Chasing Corporations Out Of The U.S.

Original Article

Unemployment is foremost on everyone’s mind today. Yet jobs can continue to leave the U.S. because of the threat of new taxes, the convergence of technology, the ease of digital collaboration and ready access to abundant foreign engineering talent.

Multinational corporate executives may have to move R&D, product development, management and manufacturing overseas when there is no longer a comparative advantage to staying in the United States. A shocking thought for sure, but it’s the new reality.

After Japan, the U.S. has the world’s highest corporate tax rate, and there is seemingly no willingness by Washington to bring rates down.

In fact, the Obama administration recently proposed taxing the foreign profits of U.S.-based multinationals even when those profits were not repatriated, but backed away when executives threatened to move offshore. Obama aides acknowledge that the administration has set aside the idea for now, but plans to revisit it in a broader tax overhaul sometime next year.

This ambiguity and the threat of new taxes from Washington, such as cap-and-trade, have already prompted 11 major U.S. companies to move offshore in the past year.

Tyco International, Foster Wheeler, Weatherford International, Nabors Industries, Noble Corp., TransOcean International, United America Indemnity, Cooper Industries, Covidien, Ingersoll-Rand and Accenture have all completed or taken steps to change their domicile of incorporation, with Switzerland and Ireland as the most popular relocation destinations.

Commenting on his company’s decision, an Accenture board member asked, “What shareholder would ever vote to incorporate in a country that taxes your worldwide income?”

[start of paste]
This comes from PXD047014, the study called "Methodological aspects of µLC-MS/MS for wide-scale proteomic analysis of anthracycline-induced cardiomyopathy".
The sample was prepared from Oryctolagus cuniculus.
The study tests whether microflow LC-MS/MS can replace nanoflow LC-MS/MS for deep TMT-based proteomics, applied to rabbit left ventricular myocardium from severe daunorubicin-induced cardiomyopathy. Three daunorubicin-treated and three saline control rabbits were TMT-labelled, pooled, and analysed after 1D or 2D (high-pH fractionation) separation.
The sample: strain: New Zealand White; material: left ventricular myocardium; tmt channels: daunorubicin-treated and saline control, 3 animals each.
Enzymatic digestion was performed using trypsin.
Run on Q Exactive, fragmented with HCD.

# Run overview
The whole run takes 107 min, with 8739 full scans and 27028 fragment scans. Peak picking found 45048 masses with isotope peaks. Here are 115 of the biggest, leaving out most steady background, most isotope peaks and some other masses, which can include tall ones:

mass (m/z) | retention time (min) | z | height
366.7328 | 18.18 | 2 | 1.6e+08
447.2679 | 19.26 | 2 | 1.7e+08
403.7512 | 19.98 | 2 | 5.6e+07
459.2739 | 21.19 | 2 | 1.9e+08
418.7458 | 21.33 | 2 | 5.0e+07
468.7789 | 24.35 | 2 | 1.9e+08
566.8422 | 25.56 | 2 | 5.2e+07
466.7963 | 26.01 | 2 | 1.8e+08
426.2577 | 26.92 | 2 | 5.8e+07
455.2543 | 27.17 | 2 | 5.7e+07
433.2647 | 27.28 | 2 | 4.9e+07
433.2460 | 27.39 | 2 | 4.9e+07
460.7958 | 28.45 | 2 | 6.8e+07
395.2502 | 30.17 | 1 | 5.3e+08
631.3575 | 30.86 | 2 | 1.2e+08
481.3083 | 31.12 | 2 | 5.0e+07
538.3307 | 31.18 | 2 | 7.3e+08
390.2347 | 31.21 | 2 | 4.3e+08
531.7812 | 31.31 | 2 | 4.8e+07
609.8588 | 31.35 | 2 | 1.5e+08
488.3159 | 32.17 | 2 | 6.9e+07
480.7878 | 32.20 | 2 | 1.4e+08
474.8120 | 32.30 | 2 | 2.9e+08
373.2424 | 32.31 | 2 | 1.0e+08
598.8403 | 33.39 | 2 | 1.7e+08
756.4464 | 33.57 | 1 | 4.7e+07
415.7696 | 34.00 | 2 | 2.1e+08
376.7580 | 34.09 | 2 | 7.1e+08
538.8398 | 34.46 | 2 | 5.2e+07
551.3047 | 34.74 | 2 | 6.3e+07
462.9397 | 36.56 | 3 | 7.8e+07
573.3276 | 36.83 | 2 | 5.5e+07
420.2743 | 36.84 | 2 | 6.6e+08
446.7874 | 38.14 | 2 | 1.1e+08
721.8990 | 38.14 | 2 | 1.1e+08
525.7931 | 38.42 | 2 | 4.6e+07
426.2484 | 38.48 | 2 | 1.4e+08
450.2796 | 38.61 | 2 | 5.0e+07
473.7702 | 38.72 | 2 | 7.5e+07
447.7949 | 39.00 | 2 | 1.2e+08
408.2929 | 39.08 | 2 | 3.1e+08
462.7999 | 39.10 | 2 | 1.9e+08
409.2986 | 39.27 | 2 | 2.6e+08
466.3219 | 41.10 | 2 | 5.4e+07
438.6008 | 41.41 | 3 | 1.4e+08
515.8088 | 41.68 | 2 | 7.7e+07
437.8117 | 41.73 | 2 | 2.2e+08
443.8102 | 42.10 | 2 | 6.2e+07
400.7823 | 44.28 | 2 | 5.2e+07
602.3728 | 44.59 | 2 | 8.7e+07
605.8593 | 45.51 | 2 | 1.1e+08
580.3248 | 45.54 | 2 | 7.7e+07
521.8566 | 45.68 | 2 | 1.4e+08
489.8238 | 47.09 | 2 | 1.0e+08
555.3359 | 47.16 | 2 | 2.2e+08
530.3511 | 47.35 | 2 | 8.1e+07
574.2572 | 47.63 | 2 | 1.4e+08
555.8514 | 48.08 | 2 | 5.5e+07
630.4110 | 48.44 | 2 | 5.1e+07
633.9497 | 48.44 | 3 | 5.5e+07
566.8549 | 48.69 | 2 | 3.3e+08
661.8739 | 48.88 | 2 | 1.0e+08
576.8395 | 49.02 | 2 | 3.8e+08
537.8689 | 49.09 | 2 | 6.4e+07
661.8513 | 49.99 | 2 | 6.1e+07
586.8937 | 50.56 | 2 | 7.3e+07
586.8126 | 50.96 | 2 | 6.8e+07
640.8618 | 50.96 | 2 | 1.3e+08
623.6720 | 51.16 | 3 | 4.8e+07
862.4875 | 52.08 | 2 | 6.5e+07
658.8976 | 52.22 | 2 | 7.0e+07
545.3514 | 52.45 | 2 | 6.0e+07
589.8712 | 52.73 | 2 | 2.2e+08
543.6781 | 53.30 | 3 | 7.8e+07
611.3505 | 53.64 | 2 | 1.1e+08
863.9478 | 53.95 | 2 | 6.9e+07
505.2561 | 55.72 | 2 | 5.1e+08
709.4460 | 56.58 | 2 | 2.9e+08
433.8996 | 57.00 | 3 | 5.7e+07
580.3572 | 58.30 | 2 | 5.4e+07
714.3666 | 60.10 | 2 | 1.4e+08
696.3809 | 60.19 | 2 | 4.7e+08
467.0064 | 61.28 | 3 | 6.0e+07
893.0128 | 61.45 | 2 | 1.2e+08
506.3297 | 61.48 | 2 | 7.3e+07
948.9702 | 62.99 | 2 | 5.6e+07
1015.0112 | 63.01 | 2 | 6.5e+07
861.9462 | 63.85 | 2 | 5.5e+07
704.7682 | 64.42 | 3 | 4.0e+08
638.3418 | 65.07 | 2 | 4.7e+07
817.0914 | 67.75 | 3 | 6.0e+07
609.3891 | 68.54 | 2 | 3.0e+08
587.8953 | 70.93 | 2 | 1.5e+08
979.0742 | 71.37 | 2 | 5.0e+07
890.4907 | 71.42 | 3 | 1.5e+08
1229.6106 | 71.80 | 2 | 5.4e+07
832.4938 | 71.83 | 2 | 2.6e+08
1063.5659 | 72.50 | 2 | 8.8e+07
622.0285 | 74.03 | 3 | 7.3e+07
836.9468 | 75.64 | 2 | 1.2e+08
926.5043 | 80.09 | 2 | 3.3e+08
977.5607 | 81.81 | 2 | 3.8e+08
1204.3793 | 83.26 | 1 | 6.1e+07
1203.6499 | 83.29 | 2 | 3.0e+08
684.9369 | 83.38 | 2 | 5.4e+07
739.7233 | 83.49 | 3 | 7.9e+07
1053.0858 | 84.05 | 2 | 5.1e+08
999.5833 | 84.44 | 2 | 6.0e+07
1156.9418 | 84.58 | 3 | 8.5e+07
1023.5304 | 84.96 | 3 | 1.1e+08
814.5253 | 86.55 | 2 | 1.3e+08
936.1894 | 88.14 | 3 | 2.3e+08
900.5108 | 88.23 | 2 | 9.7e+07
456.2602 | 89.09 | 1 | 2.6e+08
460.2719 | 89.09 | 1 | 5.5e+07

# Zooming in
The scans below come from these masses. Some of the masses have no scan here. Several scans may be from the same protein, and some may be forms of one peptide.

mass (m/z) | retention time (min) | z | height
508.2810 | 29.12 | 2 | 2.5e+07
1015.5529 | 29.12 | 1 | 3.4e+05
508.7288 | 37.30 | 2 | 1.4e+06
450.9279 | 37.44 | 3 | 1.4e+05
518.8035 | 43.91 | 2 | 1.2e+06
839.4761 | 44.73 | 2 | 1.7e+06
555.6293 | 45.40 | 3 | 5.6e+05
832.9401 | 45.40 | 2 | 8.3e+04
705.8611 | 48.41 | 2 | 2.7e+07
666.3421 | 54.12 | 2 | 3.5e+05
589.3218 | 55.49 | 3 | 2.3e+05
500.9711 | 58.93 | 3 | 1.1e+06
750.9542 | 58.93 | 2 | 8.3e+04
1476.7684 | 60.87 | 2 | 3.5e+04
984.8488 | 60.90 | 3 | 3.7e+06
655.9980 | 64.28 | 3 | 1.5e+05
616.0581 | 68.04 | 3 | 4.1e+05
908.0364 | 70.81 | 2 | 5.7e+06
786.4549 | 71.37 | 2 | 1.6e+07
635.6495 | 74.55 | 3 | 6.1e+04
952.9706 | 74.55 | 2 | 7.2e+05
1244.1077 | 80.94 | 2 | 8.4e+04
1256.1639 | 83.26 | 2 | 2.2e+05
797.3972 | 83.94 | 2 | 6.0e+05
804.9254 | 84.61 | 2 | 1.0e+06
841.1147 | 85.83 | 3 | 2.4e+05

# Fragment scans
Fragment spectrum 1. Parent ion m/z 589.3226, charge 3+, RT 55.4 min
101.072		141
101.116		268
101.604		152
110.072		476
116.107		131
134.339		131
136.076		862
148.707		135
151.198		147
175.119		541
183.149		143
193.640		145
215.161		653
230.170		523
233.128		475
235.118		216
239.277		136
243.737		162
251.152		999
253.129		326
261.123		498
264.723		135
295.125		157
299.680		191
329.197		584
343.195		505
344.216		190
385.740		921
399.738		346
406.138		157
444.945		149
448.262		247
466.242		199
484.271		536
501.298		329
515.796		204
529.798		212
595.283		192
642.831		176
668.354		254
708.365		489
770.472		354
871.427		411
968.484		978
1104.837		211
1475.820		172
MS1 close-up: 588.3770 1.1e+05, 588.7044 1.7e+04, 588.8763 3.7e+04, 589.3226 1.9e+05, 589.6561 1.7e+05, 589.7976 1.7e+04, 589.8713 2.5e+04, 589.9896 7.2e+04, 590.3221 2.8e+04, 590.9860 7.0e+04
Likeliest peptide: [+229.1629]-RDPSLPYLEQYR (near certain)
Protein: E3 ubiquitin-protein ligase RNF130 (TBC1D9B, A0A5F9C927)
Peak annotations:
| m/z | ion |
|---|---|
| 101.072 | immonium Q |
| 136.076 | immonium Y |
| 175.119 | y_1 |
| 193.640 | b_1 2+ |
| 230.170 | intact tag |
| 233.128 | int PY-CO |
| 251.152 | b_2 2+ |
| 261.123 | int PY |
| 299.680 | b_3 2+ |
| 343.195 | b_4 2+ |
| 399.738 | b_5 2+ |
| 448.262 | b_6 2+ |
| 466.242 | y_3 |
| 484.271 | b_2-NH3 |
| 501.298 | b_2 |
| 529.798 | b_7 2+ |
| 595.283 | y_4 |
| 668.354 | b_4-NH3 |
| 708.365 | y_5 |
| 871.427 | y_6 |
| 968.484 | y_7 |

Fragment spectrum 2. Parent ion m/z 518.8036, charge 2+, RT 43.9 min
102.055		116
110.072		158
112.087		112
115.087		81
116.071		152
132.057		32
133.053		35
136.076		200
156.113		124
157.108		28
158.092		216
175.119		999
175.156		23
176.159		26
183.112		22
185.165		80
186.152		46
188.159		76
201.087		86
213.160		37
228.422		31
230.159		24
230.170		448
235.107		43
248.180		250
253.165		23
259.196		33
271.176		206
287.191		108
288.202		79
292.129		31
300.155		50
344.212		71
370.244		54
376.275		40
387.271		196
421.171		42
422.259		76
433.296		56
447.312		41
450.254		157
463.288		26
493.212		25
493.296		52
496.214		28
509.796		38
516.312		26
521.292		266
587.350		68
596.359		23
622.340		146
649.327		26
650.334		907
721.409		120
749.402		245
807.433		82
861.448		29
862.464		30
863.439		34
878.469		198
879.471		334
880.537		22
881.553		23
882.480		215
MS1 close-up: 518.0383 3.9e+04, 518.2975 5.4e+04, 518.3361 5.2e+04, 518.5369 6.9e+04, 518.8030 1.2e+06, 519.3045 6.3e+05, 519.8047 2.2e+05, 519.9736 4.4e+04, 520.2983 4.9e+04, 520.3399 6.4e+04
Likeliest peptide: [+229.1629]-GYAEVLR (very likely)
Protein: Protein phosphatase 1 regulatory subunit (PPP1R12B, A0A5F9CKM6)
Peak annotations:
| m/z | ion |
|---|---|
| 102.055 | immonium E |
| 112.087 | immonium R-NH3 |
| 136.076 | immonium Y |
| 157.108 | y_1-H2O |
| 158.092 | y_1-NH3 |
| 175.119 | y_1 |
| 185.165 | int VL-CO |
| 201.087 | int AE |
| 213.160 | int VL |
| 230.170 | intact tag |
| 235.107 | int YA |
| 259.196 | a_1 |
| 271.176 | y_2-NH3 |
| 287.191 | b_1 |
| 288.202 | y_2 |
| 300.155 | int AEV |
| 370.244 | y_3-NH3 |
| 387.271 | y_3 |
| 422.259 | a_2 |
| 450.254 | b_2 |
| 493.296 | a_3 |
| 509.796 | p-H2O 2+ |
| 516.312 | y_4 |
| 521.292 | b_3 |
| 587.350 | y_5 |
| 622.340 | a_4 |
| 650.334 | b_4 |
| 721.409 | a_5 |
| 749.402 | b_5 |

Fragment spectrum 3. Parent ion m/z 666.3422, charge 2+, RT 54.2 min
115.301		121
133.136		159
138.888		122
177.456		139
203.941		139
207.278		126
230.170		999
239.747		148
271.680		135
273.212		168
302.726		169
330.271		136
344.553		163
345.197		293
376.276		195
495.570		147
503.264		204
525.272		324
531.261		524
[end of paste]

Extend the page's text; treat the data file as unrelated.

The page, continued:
But it is not just taxation that is chasing corporations out of America. Another top consideration is access to talent. The U.S. now spends more per capita on public education than any other OECD country, but its students test in the bottom decile.

The U.S. Government’s National Assessment of Educational Progress generates the “Nation’s Report Card” annually. For the last 10 years, less than 25% of American high school seniors achieved a rating of “proficient” in either math or science. In August 2009, the ACT test service announced that only 23% of this year’s high school graduates tested adequately in reading, writing, math and science to succeed in college. This is a national embarrassment.

Everyone understands teacher quality is the key determinant of academic success. However, teachers’ unions don’t allow performance appraisals and merit pay. So, many top-performing teachers get frustrated and opt out, leaving behind the less competent who keep the bar low.

Washington forms commission after commission to find solutions, but nothing much happens. Why? Because no one wants to take on the teachers’ unions, which are a major source of re-election campaign dollars.

With the scarcity of technical talent in the U.S. resulting from failing schools, many corporations try to recruit foreign students. But with anti-immigrant regulations and sentiment imposed by Washington, many corporations find the easier course is to just hire abroad. Recently, Bank of America, among others, had to rescind job offers to dozens of foreigners because it had received federal bailout money.